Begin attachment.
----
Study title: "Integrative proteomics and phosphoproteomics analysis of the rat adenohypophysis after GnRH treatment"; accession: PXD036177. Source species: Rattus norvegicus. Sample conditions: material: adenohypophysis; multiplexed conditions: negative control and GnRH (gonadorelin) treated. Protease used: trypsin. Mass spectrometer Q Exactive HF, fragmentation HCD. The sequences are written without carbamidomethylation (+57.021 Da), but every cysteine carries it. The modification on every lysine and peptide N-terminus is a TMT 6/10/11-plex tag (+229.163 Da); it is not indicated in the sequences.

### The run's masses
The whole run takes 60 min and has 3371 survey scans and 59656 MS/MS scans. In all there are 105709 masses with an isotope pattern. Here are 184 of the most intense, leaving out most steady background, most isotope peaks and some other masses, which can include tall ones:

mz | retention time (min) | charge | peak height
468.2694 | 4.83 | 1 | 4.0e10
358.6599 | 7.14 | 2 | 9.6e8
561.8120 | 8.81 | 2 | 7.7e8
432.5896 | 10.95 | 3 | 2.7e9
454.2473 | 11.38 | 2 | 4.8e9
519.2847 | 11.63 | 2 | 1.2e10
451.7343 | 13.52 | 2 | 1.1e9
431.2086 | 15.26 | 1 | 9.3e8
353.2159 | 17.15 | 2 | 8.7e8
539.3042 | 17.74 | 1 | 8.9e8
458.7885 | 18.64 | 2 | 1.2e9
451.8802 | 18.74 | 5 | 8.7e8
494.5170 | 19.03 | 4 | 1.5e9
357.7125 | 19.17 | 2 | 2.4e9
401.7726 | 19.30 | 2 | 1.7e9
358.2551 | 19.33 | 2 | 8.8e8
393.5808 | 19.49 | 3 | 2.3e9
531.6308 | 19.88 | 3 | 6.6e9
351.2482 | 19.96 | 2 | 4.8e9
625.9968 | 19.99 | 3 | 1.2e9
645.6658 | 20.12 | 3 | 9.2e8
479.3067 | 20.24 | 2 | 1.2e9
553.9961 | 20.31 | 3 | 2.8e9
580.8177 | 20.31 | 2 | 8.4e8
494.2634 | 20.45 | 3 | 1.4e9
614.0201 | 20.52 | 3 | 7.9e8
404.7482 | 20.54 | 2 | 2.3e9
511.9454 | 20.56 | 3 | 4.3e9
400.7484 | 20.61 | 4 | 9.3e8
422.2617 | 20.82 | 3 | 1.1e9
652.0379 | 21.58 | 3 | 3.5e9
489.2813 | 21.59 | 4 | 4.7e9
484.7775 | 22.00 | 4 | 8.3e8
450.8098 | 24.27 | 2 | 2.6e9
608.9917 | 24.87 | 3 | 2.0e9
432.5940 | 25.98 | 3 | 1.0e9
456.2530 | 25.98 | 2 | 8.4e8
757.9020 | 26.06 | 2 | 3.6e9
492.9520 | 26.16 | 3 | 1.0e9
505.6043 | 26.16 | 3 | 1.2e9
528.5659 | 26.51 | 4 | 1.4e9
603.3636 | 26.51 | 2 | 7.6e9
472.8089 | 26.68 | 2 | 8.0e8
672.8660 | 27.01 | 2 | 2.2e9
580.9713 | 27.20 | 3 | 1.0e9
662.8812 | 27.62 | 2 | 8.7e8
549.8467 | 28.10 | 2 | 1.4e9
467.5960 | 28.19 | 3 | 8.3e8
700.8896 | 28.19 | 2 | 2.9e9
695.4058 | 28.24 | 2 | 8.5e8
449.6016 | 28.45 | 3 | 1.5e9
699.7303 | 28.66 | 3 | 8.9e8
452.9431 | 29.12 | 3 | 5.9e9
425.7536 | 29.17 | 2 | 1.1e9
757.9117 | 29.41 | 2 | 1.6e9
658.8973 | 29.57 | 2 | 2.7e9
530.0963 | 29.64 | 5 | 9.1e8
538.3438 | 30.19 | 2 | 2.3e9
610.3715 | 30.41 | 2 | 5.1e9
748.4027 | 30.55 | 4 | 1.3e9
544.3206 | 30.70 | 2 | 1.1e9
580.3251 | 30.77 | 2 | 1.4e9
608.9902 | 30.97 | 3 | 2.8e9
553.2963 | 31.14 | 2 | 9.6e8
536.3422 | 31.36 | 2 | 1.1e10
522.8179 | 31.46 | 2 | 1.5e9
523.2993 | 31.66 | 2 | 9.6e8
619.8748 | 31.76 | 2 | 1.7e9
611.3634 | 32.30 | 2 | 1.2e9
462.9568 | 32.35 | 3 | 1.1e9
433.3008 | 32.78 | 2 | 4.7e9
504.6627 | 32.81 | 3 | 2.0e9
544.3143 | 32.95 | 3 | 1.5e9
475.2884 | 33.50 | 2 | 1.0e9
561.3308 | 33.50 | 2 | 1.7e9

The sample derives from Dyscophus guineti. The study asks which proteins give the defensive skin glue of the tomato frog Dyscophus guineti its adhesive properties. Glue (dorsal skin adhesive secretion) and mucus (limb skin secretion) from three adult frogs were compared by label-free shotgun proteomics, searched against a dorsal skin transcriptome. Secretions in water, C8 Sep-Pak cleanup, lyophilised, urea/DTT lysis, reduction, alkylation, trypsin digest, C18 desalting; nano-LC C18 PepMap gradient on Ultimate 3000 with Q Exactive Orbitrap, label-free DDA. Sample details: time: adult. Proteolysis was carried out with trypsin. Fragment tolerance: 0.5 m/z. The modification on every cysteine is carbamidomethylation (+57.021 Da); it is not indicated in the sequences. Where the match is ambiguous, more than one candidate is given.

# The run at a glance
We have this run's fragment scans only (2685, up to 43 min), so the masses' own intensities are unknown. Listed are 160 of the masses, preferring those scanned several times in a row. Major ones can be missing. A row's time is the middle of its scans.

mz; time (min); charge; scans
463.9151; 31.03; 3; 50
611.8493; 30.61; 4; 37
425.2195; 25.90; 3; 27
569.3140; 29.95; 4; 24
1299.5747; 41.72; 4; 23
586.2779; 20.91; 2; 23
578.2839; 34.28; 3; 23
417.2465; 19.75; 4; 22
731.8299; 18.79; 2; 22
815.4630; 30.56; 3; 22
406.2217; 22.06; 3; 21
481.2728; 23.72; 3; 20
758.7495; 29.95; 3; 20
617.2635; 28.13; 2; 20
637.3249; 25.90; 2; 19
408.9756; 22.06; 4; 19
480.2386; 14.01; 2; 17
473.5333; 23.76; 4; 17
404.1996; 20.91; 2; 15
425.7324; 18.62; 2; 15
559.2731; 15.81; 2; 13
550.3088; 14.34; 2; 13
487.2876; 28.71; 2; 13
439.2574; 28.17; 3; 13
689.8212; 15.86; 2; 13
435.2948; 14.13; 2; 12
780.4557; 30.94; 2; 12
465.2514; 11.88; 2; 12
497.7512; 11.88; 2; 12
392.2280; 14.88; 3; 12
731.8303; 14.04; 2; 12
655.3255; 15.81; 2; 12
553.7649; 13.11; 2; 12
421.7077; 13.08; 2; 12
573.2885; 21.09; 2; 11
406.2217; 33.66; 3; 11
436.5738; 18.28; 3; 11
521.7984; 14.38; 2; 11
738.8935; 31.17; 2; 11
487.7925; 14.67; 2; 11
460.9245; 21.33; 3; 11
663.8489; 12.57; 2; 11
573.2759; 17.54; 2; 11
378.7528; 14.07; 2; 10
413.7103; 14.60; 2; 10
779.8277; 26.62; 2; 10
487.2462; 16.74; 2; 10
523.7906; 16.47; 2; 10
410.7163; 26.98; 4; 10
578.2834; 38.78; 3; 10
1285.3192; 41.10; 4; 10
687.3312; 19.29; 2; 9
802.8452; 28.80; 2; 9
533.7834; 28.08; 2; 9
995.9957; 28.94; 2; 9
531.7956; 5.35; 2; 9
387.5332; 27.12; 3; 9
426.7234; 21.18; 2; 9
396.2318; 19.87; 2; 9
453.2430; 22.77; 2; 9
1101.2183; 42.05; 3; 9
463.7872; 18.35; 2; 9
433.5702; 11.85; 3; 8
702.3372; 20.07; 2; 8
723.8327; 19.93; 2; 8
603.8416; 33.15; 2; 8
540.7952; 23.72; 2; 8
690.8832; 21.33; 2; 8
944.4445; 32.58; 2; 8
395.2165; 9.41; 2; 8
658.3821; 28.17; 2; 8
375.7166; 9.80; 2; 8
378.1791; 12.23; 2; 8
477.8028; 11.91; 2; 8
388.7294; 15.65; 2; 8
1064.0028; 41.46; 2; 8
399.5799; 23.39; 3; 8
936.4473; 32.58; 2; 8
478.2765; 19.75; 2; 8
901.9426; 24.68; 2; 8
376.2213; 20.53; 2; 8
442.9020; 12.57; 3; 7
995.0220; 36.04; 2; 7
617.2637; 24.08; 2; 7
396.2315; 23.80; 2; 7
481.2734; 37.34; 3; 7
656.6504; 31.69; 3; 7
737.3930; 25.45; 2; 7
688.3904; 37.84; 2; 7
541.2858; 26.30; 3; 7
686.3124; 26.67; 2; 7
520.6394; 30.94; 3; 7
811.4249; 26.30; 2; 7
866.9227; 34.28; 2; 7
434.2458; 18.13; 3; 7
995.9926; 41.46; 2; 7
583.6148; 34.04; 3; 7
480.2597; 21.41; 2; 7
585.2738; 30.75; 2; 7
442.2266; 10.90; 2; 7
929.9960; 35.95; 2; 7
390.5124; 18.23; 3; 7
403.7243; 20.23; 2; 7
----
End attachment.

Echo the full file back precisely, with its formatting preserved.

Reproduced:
Study title: "Integrative proteomics and phosphoproteomics analysis of the rat adenohypophysis after GnRH treatment"; accession: PXD036177. Source species: Rattus norvegicus. Sample conditions: material: adenohypophysis; multiplexed conditions: negative control and GnRH (gonadorelin) treated. Protease used: trypsin. Mass spectrometer Q Exactive HF, fragmentation HCD. The sequences are written without carbamidomethylation (+57.021 Da), but every cysteine carries it. The modification on every lysine and peptide N-terminus is a TMT 6/10/11-plex tag (+229.163 Da); it is not indicated in the sequences.

### The run's masses
The whole run takes 60 min and has 3371 survey scans and 59656 MS/MS scans. In all there are 105709 masses with an isotope pattern. Here are 184 of the most intense, leaving out most steady background, most isotope peaks and some other masses, which can include tall ones:

mz | retention time (min) | charge | peak height
468.2694 | 4.83 | 1 | 4.0e10
358.6599 | 7.14 | 2 | 9.6e8
561.8120 | 8.81 | 2 | 7.7e8
432.5896 | 10.95 | 3 | 2.7e9
454.2473 | 11.38 | 2 | 4.8e9
519.2847 | 11.63 | 2 | 1.2e10
451.7343 | 13.52 | 2 | 1.1e9
431.2086 | 15.26 | 1 | 9.3e8
353.2159 | 17.15 | 2 | 8.7e8
539.3042 | 17.74 | 1 | 8.9e8
458.7885 | 18.64 | 2 | 1.2e9
451.8802 | 18.74 | 5 | 8.7e8
494.5170 | 19.03 | 4 | 1.5e9
357.7125 | 19.17 | 2 | 2.4e9
401.7726 | 19.30 | 2 | 1.7e9
358.2551 | 19.33 | 2 | 8.8e8
393.5808 | 19.49 | 3 | 2.3e9
531.6308 | 19.88 | 3 | 6.6e9
351.2482 | 19.96 | 2 | 4.8e9
625.9968 | 19.99 | 3 | 1.2e9
645.6658 | 20.12 | 3 | 9.2e8
479.3067 | 20.24 | 2 | 1.2e9
553.9961 | 20.31 | 3 | 2.8e9
580.8177 | 20.31 | 2 | 8.4e8
494.2634 | 20.45 | 3 | 1.4e9
614.0201 | 20.52 | 3 | 7.9e8
404.7482 | 20.54 | 2 | 2.3e9
511.9454 | 20.56 | 3 | 4.3e9
400.7484 | 20.61 | 4 | 9.3e8
422.2617 | 20.82 | 3 | 1.1e9
652.0379 | 21.58 | 3 | 3.5e9
489.2813 | 21.59 | 4 | 4.7e9
484.7775 | 22.00 | 4 | 8.3e8
450.8098 | 24.27 | 2 | 2.6e9
608.9917 | 24.87 | 3 | 2.0e9
432.5940 | 25.98 | 3 | 1.0e9
456.2530 | 25.98 | 2 | 8.4e8
757.9020 | 26.06 | 2 | 3.6e9
492.9520 | 26.16 | 3 | 1.0e9
505.6043 | 26.16 | 3 | 1.2e9
528.5659 | 26.51 | 4 | 1.4e9
603.3636 | 26.51 | 2 | 7.6e9
472.8089 | 26.68 | 2 | 8.0e8
672.8660 | 27.01 | 2 | 2.2e9
580.9713 | 27.20 | 3 | 1.0e9
662.8812 | 27.62 | 2 | 8.7e8
549.8467 | 28.10 | 2 | 1.4e9
467.5960 | 28.19 | 3 | 8.3e8
700.8896 | 28.19 | 2 | 2.9e9
695.4058 | 28.24 | 2 | 8.5e8
449.6016 | 28.45 | 3 | 1.5e9
699.7303 | 28.66 | 3 | 8.9e8
452.9431 | 29.12 | 3 | 5.9e9
425.7536 | 29.17 | 2 | 1.1e9
757.9117 | 29.41 | 2 | 1.6e9
658.8973 | 29.57 | 2 | 2.7e9
530.0963 | 29.64 | 5 | 9.1e8
538.3438 | 30.19 | 2 | 2.3e9
610.3715 | 30.41 | 2 | 5.1e9
748.4027 | 30.55 | 4 | 1.3e9
544.3206 | 30.70 | 2 | 1.1e9
580.3251 | 30.77 | 2 | 1.4e9
608.9902 | 30.97 | 3 | 2.8e9
553.2963 | 31.14 | 2 | 9.6e8
536.3422 | 31.36 | 2 | 1.1e10
522.8179 | 31.46 | 2 | 1.5e9
523.2993 | 31.66 | 2 | 9.6e8
619.8748 | 31.76 | 2 | 1.7e9
611.3634 | 32.30 | 2 | 1.2e9
462.9568 | 32.35 | 3 | 1.1e9
433.3008 | 32.78 | 2 | 4.7e9
504.6627 | 32.81 | 3 | 2.0e9
544.3143 | 32.95 | 3 | 1.5e9
475.2884 | 33.50 | 2 | 1.0e9
561.3308 | 33.50 | 2 | 1.7e9

The sample derives from Dyscophus guineti. The study asks which proteins give the defensive skin glue of the tomato frog Dyscophus guineti its adhesive properties. Glue (dorsal skin adhesive secretion) and mucus (limb skin secretion) from three adult frogs were compared by label-free shotgun proteomics, searched against a dorsal skin transcriptome. Secretions in water, C8 Sep-Pak cleanup, lyophilised, urea/DTT lysis, reduction, alkylation, trypsin digest, C18 desalting; nano-LC C18 PepMap gradient on Ultimate 3000 with Q Exactive Orbitrap, label-free DDA. Sample details: time: adult. Proteolysis was carried out with trypsin. Fragment tolerance: 0.5 m/z. The modification on every cysteine is carbamidomethylation (+57.021 Da); it is not indicated in the sequences. Where the match is ambiguous, more than one candidate is given.

# The run at a glance
We have this run's fragment scans only (2685, up to 43 min), so the masses' own intensities are unknown. Listed are 160 of the masses, preferring those scanned several times in a row. Major ones can be missing. A row's time is the middle of its scans.

mz; time (min); charge; scans
463.9151; 31.03; 3; 50
611.8493; 30.61; 4; 37
425.2195; 25.90; 3; 27
569.3140; 29.95; 4; 24
1299.5747; 41.72; 4; 23
586.2779; 20.91; 2; 23
578.2839; 34.28; 3; 23
417.2465; 19.75; 4; 22
731.8299; 18.79; 2; 22
815.4630; 30.56; 3; 22
406.2217; 22.06; 3; 21
481.2728; 23.72; 3; 20
758.7495; 29.95; 3; 20
617.2635; 28.13; 2; 20
637.3249; 25.90; 2; 19
408.9756; 22.06; 4; 19
480.2386; 14.01; 2; 17
473.5333; 23.76; 4; 17
404.1996; 20.91; 2; 15
425.7324; 18.62; 2; 15
559.2731; 15.81; 2; 13
550.3088; 14.34; 2; 13
487.2876; 28.71; 2; 13
439.2574; 28.17; 3; 13
689.8212; 15.86; 2; 13
435.2948; 14.13; 2; 12
780.4557; 30.94; 2; 12
465.2514; 11.88; 2; 12
497.7512; 11.88; 2; 12
392.2280; 14.88; 3; 12
731.8303; 14.04; 2; 12
655.3255; 15.81; 2; 12
553.7649; 13.11; 2; 12
421.7077; 13.08; 2; 12
573.2885; 21.09; 2; 11
406.2217; 33.66; 3; 11
436.5738; 18.28; 3; 11
521.7984; 14.38; 2; 11
738.8935; 31.17; 2; 11
487.7925; 14.67; 2; 11
460.9245; 21.33; 3; 11
663.8489; 12.57; 2; 11
573.2759; 17.54; 2; 11
378.7528; 14.07; 2; 10
413.7103; 14.60; 2; 10
779.8277; 26.62; 2; 10
487.2462; 16.74; 2; 10
523.7906; 16.47; 2; 10
410.7163; 26.98; 4; 10
578.2834; 38.78; 3; 10
1285.3192; 41.10; 4; 10
687.3312; 19.29; 2; 9
802.8452; 28.80; 2; 9
533.7834; 28.08; 2; 9
995.9957; 28.94; 2; 9
531.7956; 5.35; 2; 9
387.5332; 27.12; 3; 9
426.7234; 21.18; 2; 9
396.2318; 19.87; 2; 9
453.2430; 22.77; 2; 9
1101.2183; 42.05; 3; 9
463.7872; 18.35; 2; 9
433.5702; 11.85; 3; 8
702.3372; 20.07; 2; 8
723.8327; 19.93; 2; 8
603.8416; 33.15; 2; 8
540.7952; 23.72; 2; 8
690.8832; 21.33; 2; 8
944.4445; 32.58; 2; 8
395.2165; 9.41; 2; 8
658.3821; 28.17; 2; 8
375.7166; 9.80; 2; 8
378.1791; 12.23; 2; 8
477.8028; 11.91; 2; 8
388.7294; 15.65; 2; 8
1064.0028; 41.46; 2; 8
399.5799; 23.39; 3; 8
936.4473; 32.58; 2; 8
478.2765; 19.75; 2; 8
901.9426; 24.68; 2; 8
376.2213; 20.53; 2; 8
442.9020; 12.57; 3; 7
995.0220; 36.04; 2; 7
617.2637; 24.08; 2; 7
396.2315; 23.80; 2; 7
481.2734; 37.34; 3; 7
656.6504; 31.69; 3; 7
737.3930; 25.45; 2; 7
688.3904; 37.84; 2; 7
541.2858; 26.30; 3; 7
686.3124; 26.67; 2; 7
520.6394; 30.94; 3; 7
811.4249; 26.30; 2; 7
866.9227; 34.28; 2; 7
434.2458; 18.13; 3; 7
995.9926; 41.46; 2; 7
583.6148; 34.04; 3; 7
480.2597; 21.41; 2; 7
585.2738; 30.75; 2; 7
442.2266; 10.90; 2; 7
929.9960; 35.95; 2; 7
390.5124; 18.23; 3; 7
403.7243; 20.23; 2; 7